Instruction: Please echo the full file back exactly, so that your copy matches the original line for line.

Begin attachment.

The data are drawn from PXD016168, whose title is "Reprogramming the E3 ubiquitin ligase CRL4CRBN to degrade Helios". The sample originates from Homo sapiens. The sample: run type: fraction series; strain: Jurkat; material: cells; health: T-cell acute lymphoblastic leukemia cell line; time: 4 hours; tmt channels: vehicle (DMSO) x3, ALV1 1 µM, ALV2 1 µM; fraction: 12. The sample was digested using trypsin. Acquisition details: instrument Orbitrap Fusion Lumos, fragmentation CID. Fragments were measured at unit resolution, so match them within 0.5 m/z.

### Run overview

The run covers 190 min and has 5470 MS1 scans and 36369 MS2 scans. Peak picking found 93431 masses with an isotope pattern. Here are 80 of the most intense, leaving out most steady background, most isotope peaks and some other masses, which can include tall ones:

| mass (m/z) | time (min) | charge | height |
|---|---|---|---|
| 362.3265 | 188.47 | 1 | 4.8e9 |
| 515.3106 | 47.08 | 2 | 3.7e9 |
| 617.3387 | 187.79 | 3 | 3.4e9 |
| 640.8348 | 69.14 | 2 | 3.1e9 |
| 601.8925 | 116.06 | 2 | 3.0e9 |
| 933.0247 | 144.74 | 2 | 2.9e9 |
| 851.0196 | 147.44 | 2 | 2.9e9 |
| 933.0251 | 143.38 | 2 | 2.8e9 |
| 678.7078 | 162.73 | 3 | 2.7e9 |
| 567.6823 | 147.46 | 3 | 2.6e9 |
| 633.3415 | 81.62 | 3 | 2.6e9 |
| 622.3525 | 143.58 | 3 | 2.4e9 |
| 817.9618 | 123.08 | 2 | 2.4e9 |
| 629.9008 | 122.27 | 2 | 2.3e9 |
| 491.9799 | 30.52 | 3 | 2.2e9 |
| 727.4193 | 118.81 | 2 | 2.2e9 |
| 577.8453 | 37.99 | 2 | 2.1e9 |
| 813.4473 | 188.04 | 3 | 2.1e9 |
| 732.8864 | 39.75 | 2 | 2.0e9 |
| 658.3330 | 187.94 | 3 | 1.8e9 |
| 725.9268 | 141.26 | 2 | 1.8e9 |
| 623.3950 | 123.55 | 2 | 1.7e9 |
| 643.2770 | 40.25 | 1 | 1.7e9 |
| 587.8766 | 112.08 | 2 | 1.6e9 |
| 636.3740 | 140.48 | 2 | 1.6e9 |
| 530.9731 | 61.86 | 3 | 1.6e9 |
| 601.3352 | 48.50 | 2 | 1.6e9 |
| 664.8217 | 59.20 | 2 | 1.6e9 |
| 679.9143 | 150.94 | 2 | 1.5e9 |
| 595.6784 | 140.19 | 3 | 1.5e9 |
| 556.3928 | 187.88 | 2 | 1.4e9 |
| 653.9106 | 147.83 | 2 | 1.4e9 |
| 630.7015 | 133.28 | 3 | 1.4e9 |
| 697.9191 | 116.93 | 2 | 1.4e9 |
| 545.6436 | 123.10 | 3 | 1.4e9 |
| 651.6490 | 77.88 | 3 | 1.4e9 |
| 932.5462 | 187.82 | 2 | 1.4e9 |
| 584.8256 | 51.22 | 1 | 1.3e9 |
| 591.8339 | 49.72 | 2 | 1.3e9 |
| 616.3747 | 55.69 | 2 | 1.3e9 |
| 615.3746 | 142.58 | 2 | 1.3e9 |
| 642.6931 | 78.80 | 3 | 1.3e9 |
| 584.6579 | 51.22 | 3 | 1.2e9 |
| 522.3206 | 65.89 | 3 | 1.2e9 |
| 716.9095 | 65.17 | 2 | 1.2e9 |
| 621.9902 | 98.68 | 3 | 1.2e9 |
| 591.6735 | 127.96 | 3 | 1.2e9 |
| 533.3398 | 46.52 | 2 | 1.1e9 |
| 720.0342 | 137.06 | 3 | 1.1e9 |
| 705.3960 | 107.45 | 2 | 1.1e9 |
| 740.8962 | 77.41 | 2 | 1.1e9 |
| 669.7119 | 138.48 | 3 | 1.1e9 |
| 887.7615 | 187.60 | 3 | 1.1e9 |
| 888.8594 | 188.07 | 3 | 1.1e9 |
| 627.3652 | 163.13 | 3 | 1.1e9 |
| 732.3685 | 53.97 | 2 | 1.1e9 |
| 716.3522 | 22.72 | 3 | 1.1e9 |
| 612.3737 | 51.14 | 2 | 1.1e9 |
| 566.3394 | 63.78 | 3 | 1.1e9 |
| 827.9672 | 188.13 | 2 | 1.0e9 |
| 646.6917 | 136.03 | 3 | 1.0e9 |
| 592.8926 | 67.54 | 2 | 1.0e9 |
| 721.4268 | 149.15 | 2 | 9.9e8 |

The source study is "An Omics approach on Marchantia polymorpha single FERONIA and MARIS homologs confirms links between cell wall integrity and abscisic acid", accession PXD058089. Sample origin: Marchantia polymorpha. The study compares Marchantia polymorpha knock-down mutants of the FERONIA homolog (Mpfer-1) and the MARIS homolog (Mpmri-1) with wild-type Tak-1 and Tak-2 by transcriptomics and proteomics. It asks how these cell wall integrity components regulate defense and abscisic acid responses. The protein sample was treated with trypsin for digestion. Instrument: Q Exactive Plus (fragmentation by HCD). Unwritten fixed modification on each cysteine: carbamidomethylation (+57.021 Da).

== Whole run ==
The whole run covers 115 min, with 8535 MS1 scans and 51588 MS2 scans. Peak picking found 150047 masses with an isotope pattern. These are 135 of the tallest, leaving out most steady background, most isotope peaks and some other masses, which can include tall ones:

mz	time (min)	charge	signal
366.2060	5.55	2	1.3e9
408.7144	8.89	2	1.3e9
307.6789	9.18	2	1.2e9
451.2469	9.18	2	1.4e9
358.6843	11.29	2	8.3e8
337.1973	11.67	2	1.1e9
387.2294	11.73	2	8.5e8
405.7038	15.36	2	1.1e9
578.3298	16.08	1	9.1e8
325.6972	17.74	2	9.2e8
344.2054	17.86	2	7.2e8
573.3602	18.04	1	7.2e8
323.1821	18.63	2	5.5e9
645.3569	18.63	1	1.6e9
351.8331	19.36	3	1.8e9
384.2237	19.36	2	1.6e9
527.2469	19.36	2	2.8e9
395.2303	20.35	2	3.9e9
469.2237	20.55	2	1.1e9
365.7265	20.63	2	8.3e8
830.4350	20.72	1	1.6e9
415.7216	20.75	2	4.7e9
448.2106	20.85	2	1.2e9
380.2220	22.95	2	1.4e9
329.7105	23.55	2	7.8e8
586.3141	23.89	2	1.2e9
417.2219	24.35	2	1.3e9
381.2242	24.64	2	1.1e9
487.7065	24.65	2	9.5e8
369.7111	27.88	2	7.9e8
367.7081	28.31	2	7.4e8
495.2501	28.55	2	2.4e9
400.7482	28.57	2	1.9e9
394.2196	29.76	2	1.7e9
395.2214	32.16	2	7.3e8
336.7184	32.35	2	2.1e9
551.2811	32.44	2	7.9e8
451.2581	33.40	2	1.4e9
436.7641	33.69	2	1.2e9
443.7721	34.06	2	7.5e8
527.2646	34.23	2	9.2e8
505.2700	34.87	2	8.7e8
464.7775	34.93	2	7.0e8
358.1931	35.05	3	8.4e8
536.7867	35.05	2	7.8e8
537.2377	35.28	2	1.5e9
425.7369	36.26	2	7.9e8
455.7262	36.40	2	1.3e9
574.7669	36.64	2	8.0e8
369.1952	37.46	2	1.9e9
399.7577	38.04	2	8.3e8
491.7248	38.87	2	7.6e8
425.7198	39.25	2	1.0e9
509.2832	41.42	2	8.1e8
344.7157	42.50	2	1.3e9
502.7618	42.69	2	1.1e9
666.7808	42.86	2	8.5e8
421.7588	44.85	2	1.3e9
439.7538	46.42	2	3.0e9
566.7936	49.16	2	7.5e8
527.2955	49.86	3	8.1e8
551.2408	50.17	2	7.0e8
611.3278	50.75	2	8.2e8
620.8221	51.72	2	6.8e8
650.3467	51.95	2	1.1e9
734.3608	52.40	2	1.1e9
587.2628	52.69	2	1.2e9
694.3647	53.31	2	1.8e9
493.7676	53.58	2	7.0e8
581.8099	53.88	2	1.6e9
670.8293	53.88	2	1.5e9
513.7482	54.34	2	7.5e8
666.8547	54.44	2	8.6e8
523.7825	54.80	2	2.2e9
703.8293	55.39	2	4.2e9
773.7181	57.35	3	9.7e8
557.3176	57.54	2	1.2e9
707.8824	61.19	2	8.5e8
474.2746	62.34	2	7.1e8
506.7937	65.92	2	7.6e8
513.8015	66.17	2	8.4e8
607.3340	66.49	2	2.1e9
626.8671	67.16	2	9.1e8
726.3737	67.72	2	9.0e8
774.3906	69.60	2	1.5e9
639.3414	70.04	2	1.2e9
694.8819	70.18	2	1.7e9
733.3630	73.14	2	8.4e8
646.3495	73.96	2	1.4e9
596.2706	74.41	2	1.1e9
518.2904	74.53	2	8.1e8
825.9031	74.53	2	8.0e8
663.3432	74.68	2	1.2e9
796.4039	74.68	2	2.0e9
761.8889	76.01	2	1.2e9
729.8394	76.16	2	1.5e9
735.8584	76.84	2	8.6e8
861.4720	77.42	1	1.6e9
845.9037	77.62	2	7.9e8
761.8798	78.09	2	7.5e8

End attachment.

The data are drawn from PXD016168, whose title is "Reprogramming the E3 ubiquitin ligase CRL4CRBN to degrade Helios". The sample originates from Homo sapiens. The sample: run type: fraction series; strain: Jurkat; material: cells; health: T-cell acute lymphoblastic leukemia cell line; time: 4 hours; tmt channels: vehicle (DMSO) x3, ALV1 1 µM, ALV2 1 µM; fraction: 12. The sample was digested using trypsin. Acquisition details: instrument Orbitrap Fusion Lumos, fragmentation CID. Fragments were measured at unit resolution, so match them within 0.5 m/z.

### Run overview

The run covers 190 min and has 5470 MS1 scans and 36369 MS2 scans. Peak picking found 93431 masses with an isotope pattern. Here are 80 of the most intense, leaving out most steady background, most isotope peaks and some other masses, which can include tall ones:

| mass (m/z) | time (min) | charge | height |
|---|---|---|---|
| 362.3265 | 188.47 | 1 | 4.8e9 |
| 515.3106 | 47.08 | 2 | 3.7e9 |
| 617.3387 | 187.79 | 3 | 3.4e9 |
| 640.8348 | 69.14 | 2 | 3.1e9 |
| 601.8925 | 116.06 | 2 | 3.0e9 |
| 933.0247 | 144.74 | 2 | 2.9e9 |
| 851.0196 | 147.44 | 2 | 2.9e9 |
| 933.0251 | 143.38 | 2 | 2.8e9 |
| 678.7078 | 162.73 | 3 | 2.7e9 |
| 567.6823 | 147.46 | 3 | 2.6e9 |
| 633.3415 | 81.62 | 3 | 2.6e9 |
| 622.3525 | 143.58 | 3 | 2.4e9 |
| 817.9618 | 123.08 | 2 | 2.4e9 |
| 629.9008 | 122.27 | 2 | 2.3e9 |
| 491.9799 | 30.52 | 3 | 2.2e9 |
| 727.4193 | 118.81 | 2 | 2.2e9 |
| 577.8453 | 37.99 | 2 | 2.1e9 |
| 813.4473 | 188.04 | 3 | 2.1e9 |
| 732.8864 | 39.75 | 2 | 2.0e9 |
| 658.3330 | 187.94 | 3 | 1.8e9 |
| 725.9268 | 141.26 | 2 | 1.8e9 |
| 623.3950 | 123.55 | 2 | 1.7e9 |
| 643.2770 | 40.25 | 1 | 1.7e9 |
| 587.8766 | 112.08 | 2 | 1.6e9 |
| 636.3740 | 140.48 | 2 | 1.6e9 |
| 530.9731 | 61.86 | 3 | 1.6e9 |
| 601.3352 | 48.50 | 2 | 1.6e9 |
| 664.8217 | 59.20 | 2 | 1.6e9 |
| 679.9143 | 150.94 | 2 | 1.5e9 |
| 595.6784 | 140.19 | 3 | 1.5e9 |
| 556.3928 | 187.88 | 2 | 1.4e9 |
| 653.9106 | 147.83 | 2 | 1.4e9 |
| 630.7015 | 133.28 | 3 | 1.4e9 |
| 697.9191 | 116.93 | 2 | 1.4e9 |
| 545.6436 | 123.10 | 3 | 1.4e9 |
| 651.6490 | 77.88 | 3 | 1.4e9 |
| 932.5462 | 187.82 | 2 | 1.4e9 |
| 584.8256 | 51.22 | 1 | 1.3e9 |
| 591.8339 | 49.72 | 2 | 1.3e9 |
| 616.3747 | 55.69 | 2 | 1.3e9 |
| 615.3746 | 142.58 | 2 | 1.3e9 |
| 642.6931 | 78.80 | 3 | 1.3e9 |
| 584.6579 | 51.22 | 3 | 1.2e9 |
| 522.3206 | 65.89 | 3 | 1.2e9 |
| 716.9095 | 65.17 | 2 | 1.2e9 |
| 621.9902 | 98.68 | 3 | 1.2e9 |
| 591.6735 | 127.96 | 3 | 1.2e9 |
| 533.3398 | 46.52 | 2 | 1.1e9 |
| 720.0342 | 137.06 | 3 | 1.1e9 |
| 705.3960 | 107.45 | 2 | 1.1e9 |
| 740.8962 | 77.41 | 2 | 1.1e9 |
| 669.7119 | 138.48 | 3 | 1.1e9 |
| 887.7615 | 187.60 | 3 | 1.1e9 |
| 888.8594 | 188.07 | 3 | 1.1e9 |
| 627.3652 | 163.13 | 3 | 1.1e9 |
| 732.3685 | 53.97 | 2 | 1.1e9 |
| 716.3522 | 22.72 | 3 | 1.1e9 |
| 612.3737 | 51.14 | 2 | 1.1e9 |
| 566.3394 | 63.78 | 3 | 1.1e9 |
| 827.9672 | 188.13 | 2 | 1.0e9 |
| 646.6917 | 136.03 | 3 | 1.0e9 |
| 592.8926 | 67.54 | 2 | 1.0e9 |
| 721.4268 | 149.15 | 2 | 9.9e8 |

The source study is "An Omics approach on Marchantia polymorpha single FERONIA and MARIS homologs confirms links between cell wall integrity and abscisic acid", accession PXD058089. Sample origin: Marchantia polymorpha. The study compares Marchantia polymorpha knock-down mutants of the FERONIA homolog (Mpfer-1) and the MARIS homolog (Mpmri-1) with wild-type Tak-1 and Tak-2 by transcriptomics and proteomics. It asks how these cell wall integrity components regulate defense and abscisic acid responses. The protein sample was treated with trypsin for digestion. Instrument: Q Exactive Plus (fragmentation by HCD). Unwritten fixed modification on each cysteine: carbamidomethylation (+57.021 Da).

== Whole run ==
The whole run covers 115 min, with 8535 MS1 scans and 51588 MS2 scans. Peak picking found 150047 masses with an isotope pattern. These are 135 of the tallest, leaving out most steady background, most isotope peaks and some other masses, which can include tall ones:

mz	time (min)	charge	signal
366.2060	5.55	2	1.3e9
408.7144	8.89	2	1.3e9
307.6789	9.18	2	1.2e9
451.2469	9.18	2	1.4e9
358.6843	11.29	2	8.3e8
337.1973	11.67	2	1.1e9
387.2294	11.73	2	8.5e8
405.7038	15.36	2	1.1e9
578.3298	16.08	1	9.1e8
325.6972	17.74	2	9.2e8
344.2054	17.86	2	7.2e8
573.3602	18.04	1	7.2e8
323.1821	18.63	2	5.5e9
645.3569	18.63	1	1.6e9
351.8331	19.36	3	1.8e9
384.2237	19.36	2	1.6e9
527.2469	19.36	2	2.8e9
395.2303	20.35	2	3.9e9
469.2237	20.55	2	1.1e9
365.7265	20.63	2	8.3e8
830.4350	20.72	1	1.6e9
415.7216	20.75	2	4.7e9
448.2106	20.85	2	1.2e9
380.2220	22.95	2	1.4e9
329.7105	23.55	2	7.8e8
586.3141	23.89	2	1.2e9
417.2219	24.35	2	1.3e9
381.2242	24.64	2	1.1e9
487.7065	24.65	2	9.5e8
369.7111	27.88	2	7.9e8
367.7081	28.31	2	7.4e8
495.2501	28.55	2	2.4e9
400.7482	28.57	2	1.9e9
394.2196	29.76	2	1.7e9
395.2214	32.16	2	7.3e8
336.7184	32.35	2	2.1e9
551.2811	32.44	2	7.9e8
451.2581	33.40	2	1.4e9
436.7641	33.69	2	1.2e9
443.7721	34.06	2	7.5e8
527.2646	34.23	2	9.2e8
505.2700	34.87	2	8.7e8
464.7775	34.93	2	7.0e8
358.1931	35.05	3	8.4e8
536.7867	35.05	2	7.8e8
537.2377	35.28	2	1.5e9
425.7369	36.26	2	7.9e8
455.7262	36.40	2	1.3e9
574.7669	36.64	2	8.0e8
369.1952	37.46	2	1.9e9
399.7577	38.04	2	8.3e8
491.7248	38.87	2	7.6e8
425.7198	39.25	2	1.0e9
509.2832	41.42	2	8.1e8
344.7157	42.50	2	1.3e9
502.7618	42.69	2	1.1e9
666.7808	42.86	2	8.5e8
421.7588	44.85	2	1.3e9
439.7538	46.42	2	3.0e9
566.7936	49.16	2	7.5e8
527.2955	49.86	3	8.1e8
551.2408	50.17	2	7.0e8
611.3278	50.75	2	8.2e8
620.8221	51.72	2	6.8e8
650.3467	51.95	2	1.1e9
734.3608	52.40	2	1.1e9
587.2628	52.69	2	1.2e9
694.3647	53.31	2	1.8e9
493.7676	53.58	2	7.0e8
581.8099	53.88	2	1.6e9
670.8293	53.88	2	1.5e9
513.7482	54.34	2	7.5e8
666.8547	54.44	2	8.6e8
523.7825	54.80	2	2.2e9
703.8293	55.39	2	4.2e9
773.7181	57.35	3	9.7e8
557.3176	57.54	2	1.2e9
707.8824	61.19	2	8.5e8
474.2746	62.34	2	7.1e8
506.7937	65.92	2	7.6e8
513.8015	66.17	2	8.4e8
607.3340	66.49	2	2.1e9
626.8671	67.16	2	9.1e8
726.3737	67.72	2	9.0e8
774.3906	69.60	2	1.5e9
639.3414	70.04	2	1.2e9
694.8819	70.18	2	1.7e9
733.3630	73.14	2	8.4e8
646.3495	73.96	2	1.4e9
596.2706	74.41	2	1.1e9
518.2904	74.53	2	8.1e8
825.9031	74.53	2	8.0e8
663.3432	74.68	2	1.2e9
796.4039	74.68	2	2.0e9
761.8889	76.01	2	1.2e9
729.8394	76.16	2	1.5e9
735.8584	76.84	2	8.6e8
861.4720	77.42	1	1.6e9
845.9037	77.62	2	7.9e8
761.8798	78.09	2	7.5e8